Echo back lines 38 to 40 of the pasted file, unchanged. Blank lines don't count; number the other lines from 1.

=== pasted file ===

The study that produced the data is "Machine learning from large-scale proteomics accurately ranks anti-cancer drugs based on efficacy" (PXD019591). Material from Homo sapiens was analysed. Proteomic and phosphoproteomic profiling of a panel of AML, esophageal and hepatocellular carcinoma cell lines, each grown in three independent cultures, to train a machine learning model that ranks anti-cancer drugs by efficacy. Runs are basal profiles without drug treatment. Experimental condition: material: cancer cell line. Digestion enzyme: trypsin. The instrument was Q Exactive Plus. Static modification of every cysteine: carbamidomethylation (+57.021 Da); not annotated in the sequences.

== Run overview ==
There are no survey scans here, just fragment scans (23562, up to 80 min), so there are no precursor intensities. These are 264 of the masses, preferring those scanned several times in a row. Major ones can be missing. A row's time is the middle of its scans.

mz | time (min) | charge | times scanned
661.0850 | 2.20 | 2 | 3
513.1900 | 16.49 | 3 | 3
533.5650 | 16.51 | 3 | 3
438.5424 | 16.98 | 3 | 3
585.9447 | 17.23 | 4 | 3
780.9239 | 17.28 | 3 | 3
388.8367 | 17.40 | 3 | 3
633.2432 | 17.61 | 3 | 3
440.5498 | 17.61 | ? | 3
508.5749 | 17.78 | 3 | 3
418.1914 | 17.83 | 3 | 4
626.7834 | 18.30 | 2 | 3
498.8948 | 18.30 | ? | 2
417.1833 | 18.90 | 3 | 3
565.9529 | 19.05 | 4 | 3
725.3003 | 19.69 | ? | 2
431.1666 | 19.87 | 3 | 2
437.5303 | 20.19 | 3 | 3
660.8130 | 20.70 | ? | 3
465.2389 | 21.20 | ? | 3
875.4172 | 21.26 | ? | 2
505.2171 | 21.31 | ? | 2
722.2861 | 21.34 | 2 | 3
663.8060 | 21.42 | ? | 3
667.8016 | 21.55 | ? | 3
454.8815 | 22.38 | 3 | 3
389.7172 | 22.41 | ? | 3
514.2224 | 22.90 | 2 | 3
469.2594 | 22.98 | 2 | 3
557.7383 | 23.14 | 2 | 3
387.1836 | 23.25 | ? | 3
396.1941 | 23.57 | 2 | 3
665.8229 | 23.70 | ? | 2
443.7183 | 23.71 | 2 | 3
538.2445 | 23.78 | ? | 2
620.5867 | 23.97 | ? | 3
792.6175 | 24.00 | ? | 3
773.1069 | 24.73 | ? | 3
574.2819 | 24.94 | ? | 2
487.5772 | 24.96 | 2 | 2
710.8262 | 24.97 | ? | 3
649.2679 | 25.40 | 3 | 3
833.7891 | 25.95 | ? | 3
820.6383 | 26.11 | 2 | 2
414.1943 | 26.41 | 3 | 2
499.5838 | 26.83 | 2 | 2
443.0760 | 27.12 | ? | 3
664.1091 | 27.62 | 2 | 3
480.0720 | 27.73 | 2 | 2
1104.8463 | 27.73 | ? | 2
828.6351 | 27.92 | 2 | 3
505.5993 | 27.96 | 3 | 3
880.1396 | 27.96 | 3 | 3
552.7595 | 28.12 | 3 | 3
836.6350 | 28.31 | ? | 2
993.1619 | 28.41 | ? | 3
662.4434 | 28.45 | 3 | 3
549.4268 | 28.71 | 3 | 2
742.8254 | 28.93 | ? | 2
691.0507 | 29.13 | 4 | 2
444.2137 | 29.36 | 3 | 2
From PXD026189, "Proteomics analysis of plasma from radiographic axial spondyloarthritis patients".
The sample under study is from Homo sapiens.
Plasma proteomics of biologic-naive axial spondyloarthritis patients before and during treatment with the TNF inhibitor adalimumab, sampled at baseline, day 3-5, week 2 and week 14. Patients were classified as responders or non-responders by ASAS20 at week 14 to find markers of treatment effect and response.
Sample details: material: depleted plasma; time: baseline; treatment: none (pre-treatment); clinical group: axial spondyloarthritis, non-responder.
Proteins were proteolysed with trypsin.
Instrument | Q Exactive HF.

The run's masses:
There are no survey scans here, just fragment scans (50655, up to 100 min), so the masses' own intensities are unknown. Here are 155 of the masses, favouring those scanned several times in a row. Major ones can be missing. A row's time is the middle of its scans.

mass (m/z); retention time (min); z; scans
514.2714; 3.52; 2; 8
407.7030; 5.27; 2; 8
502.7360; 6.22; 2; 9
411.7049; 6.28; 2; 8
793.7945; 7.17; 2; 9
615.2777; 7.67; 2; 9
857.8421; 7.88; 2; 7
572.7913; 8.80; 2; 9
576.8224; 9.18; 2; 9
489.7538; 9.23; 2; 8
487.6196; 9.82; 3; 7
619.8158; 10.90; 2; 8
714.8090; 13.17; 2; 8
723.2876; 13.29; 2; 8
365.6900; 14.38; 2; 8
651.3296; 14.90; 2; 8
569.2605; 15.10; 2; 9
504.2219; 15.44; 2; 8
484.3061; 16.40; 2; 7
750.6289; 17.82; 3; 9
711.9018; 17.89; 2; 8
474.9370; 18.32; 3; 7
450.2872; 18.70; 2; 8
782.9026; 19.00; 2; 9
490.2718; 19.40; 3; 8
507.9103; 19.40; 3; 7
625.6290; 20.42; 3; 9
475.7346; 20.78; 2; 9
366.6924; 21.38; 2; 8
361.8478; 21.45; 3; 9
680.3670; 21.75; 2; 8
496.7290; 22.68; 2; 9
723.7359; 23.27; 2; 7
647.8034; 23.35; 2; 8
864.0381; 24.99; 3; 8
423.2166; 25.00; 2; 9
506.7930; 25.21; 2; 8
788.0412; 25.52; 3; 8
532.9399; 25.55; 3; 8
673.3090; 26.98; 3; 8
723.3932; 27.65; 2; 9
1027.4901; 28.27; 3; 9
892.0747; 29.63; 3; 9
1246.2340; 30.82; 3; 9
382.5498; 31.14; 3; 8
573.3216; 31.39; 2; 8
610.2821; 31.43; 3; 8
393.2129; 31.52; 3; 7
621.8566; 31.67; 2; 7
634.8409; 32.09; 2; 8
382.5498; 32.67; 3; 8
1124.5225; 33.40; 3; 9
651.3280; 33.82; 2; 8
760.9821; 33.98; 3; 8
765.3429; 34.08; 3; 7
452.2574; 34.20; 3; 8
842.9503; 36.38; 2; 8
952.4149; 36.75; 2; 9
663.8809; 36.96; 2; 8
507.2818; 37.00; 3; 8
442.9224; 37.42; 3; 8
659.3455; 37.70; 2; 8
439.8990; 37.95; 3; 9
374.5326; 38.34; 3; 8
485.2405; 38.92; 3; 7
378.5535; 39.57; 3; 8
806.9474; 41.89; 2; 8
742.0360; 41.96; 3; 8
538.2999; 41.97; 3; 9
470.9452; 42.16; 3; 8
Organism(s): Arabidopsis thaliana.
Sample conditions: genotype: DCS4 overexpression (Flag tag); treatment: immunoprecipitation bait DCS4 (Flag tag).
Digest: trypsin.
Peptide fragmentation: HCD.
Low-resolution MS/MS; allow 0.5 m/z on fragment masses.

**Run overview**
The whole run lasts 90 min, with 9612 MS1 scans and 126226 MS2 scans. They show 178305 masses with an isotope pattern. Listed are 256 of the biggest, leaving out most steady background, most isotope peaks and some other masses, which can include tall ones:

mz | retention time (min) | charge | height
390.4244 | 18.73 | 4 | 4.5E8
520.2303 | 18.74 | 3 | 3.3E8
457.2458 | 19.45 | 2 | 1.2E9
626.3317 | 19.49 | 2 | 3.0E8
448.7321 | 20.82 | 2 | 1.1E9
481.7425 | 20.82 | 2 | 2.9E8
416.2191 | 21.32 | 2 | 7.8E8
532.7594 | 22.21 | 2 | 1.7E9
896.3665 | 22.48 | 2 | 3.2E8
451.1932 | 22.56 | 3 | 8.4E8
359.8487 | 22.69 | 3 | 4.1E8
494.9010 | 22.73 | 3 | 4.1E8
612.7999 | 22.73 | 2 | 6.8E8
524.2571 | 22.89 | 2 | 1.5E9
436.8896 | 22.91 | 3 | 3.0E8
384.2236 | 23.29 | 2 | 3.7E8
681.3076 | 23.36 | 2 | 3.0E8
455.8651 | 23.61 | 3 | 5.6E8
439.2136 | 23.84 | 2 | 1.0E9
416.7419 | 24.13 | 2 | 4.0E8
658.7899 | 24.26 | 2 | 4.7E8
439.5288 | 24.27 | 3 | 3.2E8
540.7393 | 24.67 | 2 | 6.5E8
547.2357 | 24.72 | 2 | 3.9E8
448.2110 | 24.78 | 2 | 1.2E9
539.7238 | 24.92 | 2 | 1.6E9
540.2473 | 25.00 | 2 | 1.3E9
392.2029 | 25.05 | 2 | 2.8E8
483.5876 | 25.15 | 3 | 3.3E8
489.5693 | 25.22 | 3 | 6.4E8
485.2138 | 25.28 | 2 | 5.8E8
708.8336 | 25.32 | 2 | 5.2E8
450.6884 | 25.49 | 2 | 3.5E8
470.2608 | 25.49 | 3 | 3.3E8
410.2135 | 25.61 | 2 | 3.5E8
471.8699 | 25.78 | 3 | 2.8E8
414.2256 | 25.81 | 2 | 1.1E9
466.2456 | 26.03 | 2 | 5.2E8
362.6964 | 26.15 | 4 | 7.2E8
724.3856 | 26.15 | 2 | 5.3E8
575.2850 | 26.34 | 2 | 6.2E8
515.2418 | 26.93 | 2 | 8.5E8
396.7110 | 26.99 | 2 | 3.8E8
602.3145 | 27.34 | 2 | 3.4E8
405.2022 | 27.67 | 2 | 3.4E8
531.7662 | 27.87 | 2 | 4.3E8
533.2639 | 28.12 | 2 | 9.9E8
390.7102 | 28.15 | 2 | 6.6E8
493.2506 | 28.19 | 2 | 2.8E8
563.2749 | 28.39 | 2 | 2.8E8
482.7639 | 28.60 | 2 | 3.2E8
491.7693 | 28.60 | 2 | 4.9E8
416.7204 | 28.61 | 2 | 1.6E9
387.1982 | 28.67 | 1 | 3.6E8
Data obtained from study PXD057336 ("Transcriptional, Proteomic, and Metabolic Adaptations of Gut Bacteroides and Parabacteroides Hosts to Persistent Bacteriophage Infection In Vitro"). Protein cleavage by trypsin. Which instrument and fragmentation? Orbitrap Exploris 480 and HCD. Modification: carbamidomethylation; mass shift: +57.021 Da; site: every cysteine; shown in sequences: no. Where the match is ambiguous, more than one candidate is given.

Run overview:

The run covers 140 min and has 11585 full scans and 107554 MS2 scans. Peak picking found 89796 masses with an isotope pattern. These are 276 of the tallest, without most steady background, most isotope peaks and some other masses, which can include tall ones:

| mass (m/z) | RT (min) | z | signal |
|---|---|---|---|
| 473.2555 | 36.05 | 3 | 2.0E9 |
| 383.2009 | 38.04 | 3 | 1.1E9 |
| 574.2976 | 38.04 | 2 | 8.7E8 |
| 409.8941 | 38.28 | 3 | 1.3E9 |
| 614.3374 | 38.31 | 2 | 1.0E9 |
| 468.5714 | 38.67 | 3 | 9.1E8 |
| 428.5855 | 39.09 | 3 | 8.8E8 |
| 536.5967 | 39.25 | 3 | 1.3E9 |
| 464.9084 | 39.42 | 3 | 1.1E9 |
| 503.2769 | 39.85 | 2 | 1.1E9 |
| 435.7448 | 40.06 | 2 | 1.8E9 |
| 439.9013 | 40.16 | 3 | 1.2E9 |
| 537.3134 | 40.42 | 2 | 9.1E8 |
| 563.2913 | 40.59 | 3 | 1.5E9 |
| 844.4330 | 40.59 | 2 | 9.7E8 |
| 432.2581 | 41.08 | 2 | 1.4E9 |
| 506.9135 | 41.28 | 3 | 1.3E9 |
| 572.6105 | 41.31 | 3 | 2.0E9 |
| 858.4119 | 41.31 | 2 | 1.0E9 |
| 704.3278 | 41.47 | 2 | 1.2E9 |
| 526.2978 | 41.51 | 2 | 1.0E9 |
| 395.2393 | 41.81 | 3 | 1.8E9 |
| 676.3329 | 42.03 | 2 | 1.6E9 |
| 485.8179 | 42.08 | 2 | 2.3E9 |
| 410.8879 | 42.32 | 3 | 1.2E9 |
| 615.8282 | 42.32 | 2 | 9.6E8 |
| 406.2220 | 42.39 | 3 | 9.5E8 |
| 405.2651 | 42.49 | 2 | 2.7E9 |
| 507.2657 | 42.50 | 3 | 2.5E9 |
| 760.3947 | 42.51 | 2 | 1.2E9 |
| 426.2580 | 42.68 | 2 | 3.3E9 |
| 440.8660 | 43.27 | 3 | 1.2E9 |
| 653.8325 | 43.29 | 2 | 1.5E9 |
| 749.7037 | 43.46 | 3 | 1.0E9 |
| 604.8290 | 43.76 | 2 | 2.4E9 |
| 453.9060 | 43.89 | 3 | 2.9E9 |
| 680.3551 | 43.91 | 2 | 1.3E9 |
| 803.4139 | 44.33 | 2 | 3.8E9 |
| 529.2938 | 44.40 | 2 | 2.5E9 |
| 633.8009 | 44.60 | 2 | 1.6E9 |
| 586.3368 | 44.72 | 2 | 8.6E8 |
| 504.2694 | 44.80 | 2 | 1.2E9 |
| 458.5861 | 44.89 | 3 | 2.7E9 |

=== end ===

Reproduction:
443.7183 | 23.71 | 2 | 3
538.2445 | 23.78 | ? | 2
620.5867 | 23.97 | ? | 3